Advice for Trump’s adviser

President Trump’s new science adviser has his work cut out. Here’s how meteorologist Kelvin Droegemeier can make a difference.
Kelvin Droegemeier

New presidential science adviser Kelvin Droegemeier should focus on the role of technology.Credit: NASA/Bill Ingalls

The job description could come straight from the speech of a best man at a wedding: a great honour, but nobody really wants to do it. So just how will respected scientist Kelvin Droegemeier cope with being science adviser to a US president who seems to have a lack of interest in both science and advice?

So far, so good is one answer. Droegemeier was confirmed as the director of the Office of Science and Technology Policy (OSTP) on 2 January and remains in the post (or at least he did as Nature went to press). His tenure is already longer than some have managed in the Trump administration. Scientists will hope he can make up for lost time. The position had been empty since President Trump took office two years ago — a record.

Droegemeier, a meteorologist formerly at the University of Oklahoma in Norman, certainly has a lot on his plate. He needs to decide how to deal with the administration that he now serves as it tries to roll back climate regulations by mangling the science, and contradicting its own Fourth National Climate Assessment. And how to handle the Department of Health and Human Services, which is increasingly targeting potentially life-saving research that uses fetal tissue.

Like most of Trump’s advisers, Droegemeier seems to have little chance of influencing the president on major policy decisions, including some that many scientists stand against, and that much of the scientific evidence contradicts.

As such, he can best serve the scientific community by running things behind the scenes. An important example is to act as a link between the Office of Management and Budget (OMB) and relevant agencies such as the Department of Energy and the Environmental Protection Agency. That would help to restore the essential pressure on the OMB to keep the needs of science and research prominent in funding and policy decisions.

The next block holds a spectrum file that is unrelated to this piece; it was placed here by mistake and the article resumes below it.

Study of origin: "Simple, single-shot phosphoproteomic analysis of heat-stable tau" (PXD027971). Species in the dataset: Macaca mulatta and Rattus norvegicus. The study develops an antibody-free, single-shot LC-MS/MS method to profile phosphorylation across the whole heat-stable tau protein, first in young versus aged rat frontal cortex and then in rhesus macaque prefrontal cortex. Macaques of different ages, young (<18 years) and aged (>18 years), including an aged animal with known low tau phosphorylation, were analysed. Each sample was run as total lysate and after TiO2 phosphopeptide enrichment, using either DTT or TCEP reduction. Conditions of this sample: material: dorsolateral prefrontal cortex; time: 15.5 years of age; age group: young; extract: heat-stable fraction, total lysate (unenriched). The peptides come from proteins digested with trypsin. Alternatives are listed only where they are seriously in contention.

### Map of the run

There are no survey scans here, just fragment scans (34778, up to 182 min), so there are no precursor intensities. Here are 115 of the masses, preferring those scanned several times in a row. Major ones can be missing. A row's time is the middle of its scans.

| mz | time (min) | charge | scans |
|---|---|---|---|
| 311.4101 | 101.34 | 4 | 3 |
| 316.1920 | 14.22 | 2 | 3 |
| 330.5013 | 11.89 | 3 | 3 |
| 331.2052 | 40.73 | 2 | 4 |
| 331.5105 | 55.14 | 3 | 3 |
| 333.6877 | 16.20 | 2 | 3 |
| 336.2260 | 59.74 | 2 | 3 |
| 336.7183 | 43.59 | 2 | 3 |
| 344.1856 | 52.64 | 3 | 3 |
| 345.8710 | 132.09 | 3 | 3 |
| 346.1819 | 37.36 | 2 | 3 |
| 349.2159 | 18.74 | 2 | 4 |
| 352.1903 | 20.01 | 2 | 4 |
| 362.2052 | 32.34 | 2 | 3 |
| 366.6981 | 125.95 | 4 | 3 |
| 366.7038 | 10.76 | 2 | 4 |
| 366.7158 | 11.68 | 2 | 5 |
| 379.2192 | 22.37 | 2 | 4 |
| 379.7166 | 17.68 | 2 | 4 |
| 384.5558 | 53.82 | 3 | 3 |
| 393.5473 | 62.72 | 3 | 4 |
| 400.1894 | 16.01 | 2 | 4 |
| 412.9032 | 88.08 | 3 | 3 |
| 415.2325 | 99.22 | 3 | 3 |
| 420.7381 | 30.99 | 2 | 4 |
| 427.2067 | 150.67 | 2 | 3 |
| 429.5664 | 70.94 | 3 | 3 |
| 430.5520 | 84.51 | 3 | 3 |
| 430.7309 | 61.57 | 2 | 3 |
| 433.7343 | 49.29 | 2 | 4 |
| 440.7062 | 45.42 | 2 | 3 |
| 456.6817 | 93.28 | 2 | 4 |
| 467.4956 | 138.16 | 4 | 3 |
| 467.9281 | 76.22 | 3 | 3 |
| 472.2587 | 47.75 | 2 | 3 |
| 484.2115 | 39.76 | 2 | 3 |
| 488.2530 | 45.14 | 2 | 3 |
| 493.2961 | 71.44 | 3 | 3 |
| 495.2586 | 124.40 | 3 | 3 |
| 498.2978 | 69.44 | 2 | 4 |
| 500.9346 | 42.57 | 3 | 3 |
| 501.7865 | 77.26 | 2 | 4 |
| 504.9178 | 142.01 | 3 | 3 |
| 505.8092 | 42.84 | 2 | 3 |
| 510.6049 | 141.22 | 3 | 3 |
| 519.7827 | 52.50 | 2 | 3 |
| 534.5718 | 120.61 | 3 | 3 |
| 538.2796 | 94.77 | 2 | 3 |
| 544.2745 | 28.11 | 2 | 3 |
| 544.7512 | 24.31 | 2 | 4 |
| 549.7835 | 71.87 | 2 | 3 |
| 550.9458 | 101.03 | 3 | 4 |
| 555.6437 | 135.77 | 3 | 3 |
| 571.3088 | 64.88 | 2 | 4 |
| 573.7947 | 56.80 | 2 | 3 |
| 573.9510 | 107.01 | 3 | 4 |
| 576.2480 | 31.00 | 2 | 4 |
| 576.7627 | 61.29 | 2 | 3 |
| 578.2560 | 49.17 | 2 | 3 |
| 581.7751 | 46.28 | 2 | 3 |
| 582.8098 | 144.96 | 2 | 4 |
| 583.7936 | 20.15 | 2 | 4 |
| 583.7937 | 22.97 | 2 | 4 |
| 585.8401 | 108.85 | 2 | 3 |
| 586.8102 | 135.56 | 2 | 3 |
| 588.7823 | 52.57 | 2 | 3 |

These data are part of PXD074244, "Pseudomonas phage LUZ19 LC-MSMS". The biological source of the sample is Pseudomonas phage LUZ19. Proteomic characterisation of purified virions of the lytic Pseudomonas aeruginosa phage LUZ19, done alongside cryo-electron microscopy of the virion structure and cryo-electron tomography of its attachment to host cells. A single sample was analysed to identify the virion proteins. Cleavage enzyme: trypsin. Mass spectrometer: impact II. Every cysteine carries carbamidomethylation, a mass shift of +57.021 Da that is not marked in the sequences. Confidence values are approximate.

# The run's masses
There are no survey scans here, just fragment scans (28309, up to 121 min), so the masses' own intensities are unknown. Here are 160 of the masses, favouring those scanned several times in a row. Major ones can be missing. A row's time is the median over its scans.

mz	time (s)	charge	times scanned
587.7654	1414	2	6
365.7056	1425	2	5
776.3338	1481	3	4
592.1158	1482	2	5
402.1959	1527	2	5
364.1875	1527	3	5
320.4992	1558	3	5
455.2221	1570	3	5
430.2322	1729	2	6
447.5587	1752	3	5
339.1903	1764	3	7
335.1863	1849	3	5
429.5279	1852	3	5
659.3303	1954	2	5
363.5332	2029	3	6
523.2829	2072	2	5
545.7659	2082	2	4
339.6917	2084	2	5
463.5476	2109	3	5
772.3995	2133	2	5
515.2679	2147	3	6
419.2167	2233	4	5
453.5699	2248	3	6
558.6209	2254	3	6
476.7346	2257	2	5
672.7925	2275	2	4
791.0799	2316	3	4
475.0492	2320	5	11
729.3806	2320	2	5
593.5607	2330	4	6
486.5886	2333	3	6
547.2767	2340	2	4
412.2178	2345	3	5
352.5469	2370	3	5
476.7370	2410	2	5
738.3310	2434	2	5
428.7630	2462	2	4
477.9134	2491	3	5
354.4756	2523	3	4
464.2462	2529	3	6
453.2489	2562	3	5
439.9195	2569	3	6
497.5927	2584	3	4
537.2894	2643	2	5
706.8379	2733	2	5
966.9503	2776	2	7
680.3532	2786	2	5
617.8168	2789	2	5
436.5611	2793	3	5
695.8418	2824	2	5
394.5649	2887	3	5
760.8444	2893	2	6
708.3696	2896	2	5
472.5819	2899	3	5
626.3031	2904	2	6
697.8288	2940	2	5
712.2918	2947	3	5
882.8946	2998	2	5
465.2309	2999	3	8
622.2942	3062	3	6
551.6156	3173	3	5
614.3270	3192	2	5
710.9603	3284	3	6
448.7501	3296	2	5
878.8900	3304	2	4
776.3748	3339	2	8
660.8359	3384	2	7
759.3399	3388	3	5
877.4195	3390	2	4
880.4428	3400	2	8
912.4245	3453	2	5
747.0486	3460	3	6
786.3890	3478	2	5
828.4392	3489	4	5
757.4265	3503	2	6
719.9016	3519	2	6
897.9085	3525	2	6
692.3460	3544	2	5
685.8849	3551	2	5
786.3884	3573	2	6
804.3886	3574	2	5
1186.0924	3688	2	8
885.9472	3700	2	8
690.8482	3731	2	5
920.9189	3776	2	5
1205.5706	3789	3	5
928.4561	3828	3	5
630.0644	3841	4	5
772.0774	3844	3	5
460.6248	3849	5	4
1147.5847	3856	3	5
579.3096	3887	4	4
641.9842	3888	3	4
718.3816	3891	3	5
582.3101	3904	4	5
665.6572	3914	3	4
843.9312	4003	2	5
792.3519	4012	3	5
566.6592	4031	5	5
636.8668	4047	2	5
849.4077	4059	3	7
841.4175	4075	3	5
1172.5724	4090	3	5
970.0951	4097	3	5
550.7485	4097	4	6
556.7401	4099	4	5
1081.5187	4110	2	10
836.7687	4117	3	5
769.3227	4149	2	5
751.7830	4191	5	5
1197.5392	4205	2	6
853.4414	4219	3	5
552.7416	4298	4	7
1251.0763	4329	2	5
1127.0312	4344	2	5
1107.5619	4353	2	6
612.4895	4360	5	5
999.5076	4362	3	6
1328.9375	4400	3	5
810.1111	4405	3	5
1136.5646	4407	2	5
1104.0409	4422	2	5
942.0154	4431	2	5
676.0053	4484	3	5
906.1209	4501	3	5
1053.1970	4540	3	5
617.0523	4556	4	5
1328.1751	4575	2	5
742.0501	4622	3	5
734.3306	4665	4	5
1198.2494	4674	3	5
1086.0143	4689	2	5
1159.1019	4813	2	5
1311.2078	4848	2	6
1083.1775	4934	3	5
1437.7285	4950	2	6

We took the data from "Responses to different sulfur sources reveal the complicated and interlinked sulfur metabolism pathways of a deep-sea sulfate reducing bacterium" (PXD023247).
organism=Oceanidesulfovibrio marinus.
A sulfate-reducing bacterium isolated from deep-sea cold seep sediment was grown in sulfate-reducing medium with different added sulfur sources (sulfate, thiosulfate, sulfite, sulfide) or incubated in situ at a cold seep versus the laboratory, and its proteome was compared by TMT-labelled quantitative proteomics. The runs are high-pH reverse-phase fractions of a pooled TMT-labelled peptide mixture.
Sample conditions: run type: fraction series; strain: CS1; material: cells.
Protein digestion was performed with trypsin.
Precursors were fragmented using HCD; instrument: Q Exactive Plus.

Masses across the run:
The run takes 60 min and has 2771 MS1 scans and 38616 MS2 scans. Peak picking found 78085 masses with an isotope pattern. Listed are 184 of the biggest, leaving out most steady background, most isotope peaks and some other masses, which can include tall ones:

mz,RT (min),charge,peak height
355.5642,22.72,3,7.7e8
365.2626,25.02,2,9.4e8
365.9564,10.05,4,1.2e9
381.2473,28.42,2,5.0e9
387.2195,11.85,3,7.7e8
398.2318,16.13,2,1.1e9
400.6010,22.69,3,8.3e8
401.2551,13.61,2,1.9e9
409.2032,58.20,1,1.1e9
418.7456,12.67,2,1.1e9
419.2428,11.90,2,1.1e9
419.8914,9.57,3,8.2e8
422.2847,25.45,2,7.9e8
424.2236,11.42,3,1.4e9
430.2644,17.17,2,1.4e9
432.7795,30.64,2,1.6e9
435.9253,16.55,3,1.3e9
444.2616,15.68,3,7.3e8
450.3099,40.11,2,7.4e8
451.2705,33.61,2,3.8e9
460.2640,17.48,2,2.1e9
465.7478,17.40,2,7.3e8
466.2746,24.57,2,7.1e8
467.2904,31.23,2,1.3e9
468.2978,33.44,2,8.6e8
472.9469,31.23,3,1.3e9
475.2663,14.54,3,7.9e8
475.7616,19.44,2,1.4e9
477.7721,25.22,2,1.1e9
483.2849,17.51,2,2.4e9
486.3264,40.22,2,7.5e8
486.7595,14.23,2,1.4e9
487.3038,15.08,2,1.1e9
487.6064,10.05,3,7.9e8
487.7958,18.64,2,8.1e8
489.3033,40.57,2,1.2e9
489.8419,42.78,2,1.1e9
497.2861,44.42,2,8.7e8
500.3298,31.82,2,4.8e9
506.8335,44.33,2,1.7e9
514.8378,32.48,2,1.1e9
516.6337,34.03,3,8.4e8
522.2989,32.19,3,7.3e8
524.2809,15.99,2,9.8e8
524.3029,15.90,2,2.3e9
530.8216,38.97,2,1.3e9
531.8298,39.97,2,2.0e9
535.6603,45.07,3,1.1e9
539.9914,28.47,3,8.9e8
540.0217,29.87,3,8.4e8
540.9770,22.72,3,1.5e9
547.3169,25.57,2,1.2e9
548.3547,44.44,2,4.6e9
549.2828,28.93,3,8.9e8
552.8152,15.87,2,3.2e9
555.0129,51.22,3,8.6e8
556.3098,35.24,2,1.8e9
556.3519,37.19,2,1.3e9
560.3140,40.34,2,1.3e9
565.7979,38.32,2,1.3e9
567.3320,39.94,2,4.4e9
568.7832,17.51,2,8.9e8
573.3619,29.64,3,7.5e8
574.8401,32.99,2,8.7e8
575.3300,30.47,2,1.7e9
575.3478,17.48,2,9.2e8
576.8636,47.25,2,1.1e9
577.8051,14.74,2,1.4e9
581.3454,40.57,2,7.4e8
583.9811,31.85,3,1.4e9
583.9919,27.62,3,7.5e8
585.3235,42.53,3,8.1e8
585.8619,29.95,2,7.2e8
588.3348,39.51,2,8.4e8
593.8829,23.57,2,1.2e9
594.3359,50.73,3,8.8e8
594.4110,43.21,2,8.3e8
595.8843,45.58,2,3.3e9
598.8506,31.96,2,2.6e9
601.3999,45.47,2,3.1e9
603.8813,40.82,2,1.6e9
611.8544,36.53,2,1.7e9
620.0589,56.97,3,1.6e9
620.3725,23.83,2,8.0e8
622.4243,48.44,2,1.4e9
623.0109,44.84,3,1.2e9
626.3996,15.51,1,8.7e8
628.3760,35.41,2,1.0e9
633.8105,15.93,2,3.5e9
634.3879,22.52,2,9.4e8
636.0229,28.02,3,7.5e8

Droegemeier can also strengthen the OSTP in its role as an interagency coordinator. The different agencies, such as the Environmental Protection Agency and the National Institutes of Health, have experienced vastly different levels of political interference, and their directors arrived with differing levels of experience and expertise in the areas they now oversee. Closer and more efficient collaboration between them would allow government scientists and mid-level administrators to more effectively advance their programmes. And now the fourth climate assessment is complete, planning will begin on the fifth. Droegemeier could use his post to help keep the interagency effort on track - and perhaps even minimize political squabbles among the agencies.

Droegemeier will know that the president isn’t interested in lectures on climate change, but that disinterest could be an advantage here. He should work to keep the gears turning on existing climate and technology research programmes. And his extensive background in extreme weather could be effective in arguing for mitigation strategies couched under the theme of weather and natural-disaster preparedness.

To keep his office relevant, Droegemeier should find those areas of science and technology that do fit into the president’s agenda and exploit his rare interests for all they’re worth. Trump has championed technologies, such as drones and quantum computing; for the past 22 months, the OSTP’s only political appointee and default leader has been a deputy adviser for technology. Trump’s emphasis on jobs and economic competitiveness also dovetails with the rise of the clean-energy sector, in which companies and countries around the world are vying for leadership, and where the United States has an opportunity.

An immediate priority, however, must be pandemic preparedness. Trump’s reaction to the 2014 Ebola outbreak, that the United States should bar all travellers from West Africa, was short-sighted and wrong. Droegemeier should work on giving the United States the best possible plan for infectious-disease and global health crises. That means maintaining funding for emergency responses, promoting research into infectious diseases and improving relations with international partners and the World Health Organization.

Some realpolitik will be necessary. Droegemeier is going to need to present all his advice in terms of economics and US competitiveness. Being effective requires engaging with many sectors and power players, and making compromises that some scientists might think subjugate science to other interests. But compromises are necessary if science is to continue having a voice in the White House at all.

Nature 565, 397 (2019)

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